Summer holiday listening (part one) – ageist stereotypes

Sheila Fahy

One of the things I love about summer holidays is being able to catch up on podcasts. I am not sure why it feels like an indulgence; perhaps it is because I grew up in a generation where box-sets and on-demand anything meant something entirely different.

sunset shutterstock_119419087As I lazed in the Ibiza shade while all about me baked, bronzed and burned, I let the soothing voices of Jenni Murray and Jane Garvey educate me on the women’s issues of the hour. One of my favourites was an interview with Annie Nightingale, the BBC Radio 1 DJ celebrating 50 years in the business. Annie is a remarkable woman by any standards. She is, and remains, at the cutting edge of underground and original music, giving it air play and the exposure it needs to bring it above ground. She was the first female DJ on the BBC. She is the longest serving broadcaster on the BBC. Even more remarkable is that Annie is 75. And if that’s not impressive enough, her weekly show is broadcast not on Radio 2 but on the youth channels of Radio 1 and 1Xtra. And she still DJs in clubs and at festivals all over the world, including Glastonbury. Respect!

As an employment lawyer, I view Annie as the perfect case study of why age stereotypes, or any stereotype for that matter, are dangerous. Performance can decline with advancing age but it needs to be assessed on a case-by-case basis. Some 20-year-olds don’t deliver. This is why the removal of the default retirement age was, in my view, a good thing. So too is the Equality Act, which protects workers of all ages from discrimination. I was also heartened to see in the government’s recent consultation on the Gender Pay Gap that it will be working with business to achieve better recruitment and retention rates for older workers.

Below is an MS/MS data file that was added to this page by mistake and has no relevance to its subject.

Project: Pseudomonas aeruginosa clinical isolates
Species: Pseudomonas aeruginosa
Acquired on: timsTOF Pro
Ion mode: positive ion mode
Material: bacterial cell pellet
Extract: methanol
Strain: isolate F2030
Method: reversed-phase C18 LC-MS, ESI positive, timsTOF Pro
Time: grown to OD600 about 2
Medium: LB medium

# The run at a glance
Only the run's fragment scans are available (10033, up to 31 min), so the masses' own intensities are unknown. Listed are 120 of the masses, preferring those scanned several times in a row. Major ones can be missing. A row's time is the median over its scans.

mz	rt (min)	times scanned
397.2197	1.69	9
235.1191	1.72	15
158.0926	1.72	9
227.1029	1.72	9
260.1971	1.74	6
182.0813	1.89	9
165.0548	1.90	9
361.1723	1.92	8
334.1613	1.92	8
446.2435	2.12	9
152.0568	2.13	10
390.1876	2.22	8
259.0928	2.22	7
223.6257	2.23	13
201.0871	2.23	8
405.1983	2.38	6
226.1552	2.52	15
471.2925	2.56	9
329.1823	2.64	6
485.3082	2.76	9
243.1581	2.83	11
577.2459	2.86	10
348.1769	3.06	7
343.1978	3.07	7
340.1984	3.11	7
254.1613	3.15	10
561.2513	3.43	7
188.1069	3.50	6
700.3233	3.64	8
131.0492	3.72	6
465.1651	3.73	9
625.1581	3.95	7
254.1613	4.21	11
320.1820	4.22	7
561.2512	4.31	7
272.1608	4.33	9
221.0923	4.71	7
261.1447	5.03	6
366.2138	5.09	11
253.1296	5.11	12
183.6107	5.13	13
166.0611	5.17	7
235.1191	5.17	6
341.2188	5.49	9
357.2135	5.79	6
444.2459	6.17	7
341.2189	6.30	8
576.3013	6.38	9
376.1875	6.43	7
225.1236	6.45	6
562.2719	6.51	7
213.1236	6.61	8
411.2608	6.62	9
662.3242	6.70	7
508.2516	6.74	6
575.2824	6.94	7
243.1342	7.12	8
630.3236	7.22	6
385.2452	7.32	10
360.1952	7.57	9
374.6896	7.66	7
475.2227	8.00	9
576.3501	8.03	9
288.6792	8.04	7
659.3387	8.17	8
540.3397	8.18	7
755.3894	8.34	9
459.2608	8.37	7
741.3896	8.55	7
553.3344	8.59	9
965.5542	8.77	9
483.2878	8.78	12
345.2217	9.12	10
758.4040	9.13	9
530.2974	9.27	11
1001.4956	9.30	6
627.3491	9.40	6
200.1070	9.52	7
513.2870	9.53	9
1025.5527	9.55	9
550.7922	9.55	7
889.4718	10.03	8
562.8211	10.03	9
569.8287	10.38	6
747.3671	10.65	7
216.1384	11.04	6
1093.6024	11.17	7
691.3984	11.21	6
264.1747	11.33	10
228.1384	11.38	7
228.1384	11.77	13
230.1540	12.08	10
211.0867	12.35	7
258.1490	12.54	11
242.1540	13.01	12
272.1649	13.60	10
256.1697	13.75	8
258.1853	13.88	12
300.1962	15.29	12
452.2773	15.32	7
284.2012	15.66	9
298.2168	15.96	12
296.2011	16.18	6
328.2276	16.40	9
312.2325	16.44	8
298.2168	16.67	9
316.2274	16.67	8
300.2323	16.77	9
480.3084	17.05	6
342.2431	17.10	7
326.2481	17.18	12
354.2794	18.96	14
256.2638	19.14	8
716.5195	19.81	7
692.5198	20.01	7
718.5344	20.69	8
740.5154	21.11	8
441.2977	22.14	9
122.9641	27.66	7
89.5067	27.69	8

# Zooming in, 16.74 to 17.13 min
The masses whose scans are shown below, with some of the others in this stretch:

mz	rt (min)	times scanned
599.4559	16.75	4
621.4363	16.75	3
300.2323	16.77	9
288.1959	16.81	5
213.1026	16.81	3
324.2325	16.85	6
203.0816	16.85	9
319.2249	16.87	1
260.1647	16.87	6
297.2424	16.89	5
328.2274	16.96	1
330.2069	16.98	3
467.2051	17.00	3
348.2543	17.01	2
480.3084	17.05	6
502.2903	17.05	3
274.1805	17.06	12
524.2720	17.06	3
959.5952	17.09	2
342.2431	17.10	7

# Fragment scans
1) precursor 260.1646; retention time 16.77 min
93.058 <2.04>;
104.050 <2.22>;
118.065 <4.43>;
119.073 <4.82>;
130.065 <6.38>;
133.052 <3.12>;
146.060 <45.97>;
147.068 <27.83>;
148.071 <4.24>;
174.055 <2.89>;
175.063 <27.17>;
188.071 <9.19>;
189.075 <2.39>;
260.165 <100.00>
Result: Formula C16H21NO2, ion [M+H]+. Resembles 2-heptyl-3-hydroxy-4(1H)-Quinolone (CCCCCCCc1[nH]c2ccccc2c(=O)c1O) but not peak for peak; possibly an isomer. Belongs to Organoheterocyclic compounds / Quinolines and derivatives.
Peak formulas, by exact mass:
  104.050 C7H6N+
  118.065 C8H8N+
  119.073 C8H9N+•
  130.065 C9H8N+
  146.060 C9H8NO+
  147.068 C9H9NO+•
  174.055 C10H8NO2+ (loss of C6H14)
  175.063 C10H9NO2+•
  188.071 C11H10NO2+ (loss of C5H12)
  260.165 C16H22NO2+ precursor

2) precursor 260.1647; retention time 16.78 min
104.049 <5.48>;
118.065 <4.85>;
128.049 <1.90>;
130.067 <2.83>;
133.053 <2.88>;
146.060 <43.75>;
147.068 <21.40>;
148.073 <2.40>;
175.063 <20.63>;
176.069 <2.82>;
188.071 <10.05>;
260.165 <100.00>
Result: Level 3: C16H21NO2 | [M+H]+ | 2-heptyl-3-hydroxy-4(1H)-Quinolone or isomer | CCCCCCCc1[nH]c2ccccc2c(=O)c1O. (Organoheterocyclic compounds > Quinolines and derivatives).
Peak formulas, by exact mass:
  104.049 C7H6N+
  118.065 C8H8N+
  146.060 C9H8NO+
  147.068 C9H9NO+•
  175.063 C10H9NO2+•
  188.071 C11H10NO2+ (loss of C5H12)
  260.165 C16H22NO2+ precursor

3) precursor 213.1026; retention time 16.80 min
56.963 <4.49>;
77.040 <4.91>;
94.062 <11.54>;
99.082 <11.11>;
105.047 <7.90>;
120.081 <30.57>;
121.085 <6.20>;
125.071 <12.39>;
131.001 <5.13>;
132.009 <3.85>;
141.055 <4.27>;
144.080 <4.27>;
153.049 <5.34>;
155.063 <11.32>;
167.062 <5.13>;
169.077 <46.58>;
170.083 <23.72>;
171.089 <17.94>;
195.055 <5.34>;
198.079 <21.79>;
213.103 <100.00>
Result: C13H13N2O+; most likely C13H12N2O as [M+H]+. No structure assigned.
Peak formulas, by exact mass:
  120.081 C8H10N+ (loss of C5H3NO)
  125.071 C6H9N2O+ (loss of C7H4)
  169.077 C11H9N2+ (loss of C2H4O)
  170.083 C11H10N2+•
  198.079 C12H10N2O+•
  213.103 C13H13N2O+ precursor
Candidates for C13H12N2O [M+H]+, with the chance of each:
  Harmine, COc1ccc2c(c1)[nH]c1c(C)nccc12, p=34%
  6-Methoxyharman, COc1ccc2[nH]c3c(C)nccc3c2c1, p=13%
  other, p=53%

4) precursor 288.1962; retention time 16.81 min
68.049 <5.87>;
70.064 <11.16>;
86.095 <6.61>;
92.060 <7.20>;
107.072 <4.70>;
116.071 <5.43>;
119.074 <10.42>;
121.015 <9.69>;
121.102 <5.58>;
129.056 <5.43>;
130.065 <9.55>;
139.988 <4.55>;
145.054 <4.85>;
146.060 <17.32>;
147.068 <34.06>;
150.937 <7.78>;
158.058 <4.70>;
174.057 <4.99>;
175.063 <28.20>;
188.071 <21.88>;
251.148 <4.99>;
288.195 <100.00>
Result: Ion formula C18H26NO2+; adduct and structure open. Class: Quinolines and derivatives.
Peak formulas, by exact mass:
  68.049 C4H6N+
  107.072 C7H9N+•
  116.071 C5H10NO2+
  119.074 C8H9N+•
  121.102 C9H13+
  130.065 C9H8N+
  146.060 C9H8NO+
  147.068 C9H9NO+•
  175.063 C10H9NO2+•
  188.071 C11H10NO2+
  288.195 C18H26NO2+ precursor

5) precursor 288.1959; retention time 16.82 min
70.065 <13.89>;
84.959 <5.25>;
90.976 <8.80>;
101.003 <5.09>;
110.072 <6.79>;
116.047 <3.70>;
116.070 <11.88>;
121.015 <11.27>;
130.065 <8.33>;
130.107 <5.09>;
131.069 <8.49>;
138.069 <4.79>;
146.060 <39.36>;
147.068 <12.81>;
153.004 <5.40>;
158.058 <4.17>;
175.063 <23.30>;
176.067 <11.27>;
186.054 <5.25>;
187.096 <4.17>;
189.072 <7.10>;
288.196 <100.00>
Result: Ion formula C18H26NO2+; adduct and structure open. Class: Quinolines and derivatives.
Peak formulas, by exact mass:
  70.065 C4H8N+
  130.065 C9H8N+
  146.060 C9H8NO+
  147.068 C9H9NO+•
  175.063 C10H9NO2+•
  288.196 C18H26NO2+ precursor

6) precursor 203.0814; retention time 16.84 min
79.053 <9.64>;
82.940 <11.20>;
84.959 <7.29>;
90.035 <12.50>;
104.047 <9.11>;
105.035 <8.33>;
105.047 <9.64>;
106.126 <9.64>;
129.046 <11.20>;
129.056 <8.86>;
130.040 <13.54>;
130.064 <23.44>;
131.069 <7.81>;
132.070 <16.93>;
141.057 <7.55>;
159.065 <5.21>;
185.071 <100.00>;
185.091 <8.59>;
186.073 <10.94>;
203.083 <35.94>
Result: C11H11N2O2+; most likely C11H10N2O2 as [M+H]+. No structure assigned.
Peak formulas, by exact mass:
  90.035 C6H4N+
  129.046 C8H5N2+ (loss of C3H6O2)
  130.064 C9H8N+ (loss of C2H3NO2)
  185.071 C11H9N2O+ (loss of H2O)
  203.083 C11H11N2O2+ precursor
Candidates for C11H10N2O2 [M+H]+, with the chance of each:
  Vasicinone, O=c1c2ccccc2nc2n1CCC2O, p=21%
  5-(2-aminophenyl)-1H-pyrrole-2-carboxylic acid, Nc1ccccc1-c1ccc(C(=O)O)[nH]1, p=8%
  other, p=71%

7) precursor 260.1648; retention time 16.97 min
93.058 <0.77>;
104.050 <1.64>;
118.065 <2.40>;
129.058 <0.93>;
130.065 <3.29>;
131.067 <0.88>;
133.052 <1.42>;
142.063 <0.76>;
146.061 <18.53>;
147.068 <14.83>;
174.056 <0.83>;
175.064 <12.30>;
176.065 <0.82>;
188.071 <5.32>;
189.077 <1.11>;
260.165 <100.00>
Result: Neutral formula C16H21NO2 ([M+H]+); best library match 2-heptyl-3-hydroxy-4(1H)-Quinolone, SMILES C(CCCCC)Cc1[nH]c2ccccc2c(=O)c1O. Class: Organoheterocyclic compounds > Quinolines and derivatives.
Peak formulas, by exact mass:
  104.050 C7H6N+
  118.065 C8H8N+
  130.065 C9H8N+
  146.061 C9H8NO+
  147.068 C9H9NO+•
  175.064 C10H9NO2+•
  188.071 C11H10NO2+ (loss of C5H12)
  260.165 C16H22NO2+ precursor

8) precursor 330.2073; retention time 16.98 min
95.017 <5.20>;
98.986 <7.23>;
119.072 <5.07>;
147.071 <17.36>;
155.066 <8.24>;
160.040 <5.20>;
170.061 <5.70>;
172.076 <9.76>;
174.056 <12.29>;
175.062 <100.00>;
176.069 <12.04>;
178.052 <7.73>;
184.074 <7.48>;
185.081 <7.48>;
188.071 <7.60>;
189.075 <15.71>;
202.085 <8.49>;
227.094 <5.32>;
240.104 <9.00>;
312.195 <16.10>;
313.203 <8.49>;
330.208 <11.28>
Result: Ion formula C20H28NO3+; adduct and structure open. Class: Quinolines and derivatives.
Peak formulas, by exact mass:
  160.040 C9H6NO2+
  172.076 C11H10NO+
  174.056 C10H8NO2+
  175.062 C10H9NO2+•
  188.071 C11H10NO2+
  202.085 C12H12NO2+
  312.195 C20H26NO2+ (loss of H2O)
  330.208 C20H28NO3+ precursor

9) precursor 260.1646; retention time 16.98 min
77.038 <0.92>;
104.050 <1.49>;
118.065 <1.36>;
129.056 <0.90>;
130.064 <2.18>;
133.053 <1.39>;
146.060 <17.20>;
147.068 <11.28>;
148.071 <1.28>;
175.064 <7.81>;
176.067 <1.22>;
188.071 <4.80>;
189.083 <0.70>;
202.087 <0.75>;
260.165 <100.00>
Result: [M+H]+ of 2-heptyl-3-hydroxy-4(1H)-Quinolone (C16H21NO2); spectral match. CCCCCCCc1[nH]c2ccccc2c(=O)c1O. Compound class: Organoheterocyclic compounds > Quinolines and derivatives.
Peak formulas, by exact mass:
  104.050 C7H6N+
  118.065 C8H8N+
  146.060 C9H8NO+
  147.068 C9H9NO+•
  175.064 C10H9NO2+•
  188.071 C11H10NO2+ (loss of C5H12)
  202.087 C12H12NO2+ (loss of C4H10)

The beauty of anti-discrimination legislation is that although protected characteristics like age and gender are the main drivers, the aim is to remove these characteristics from any decision-making so they become irrelevant. At 75, Annie is at the top of her game. Her age and her gender are irrelevant. Long may she continue to bang out the bass.

 

Comments published on Employment Talk do not necessarily reflect the views of Allen & Overy.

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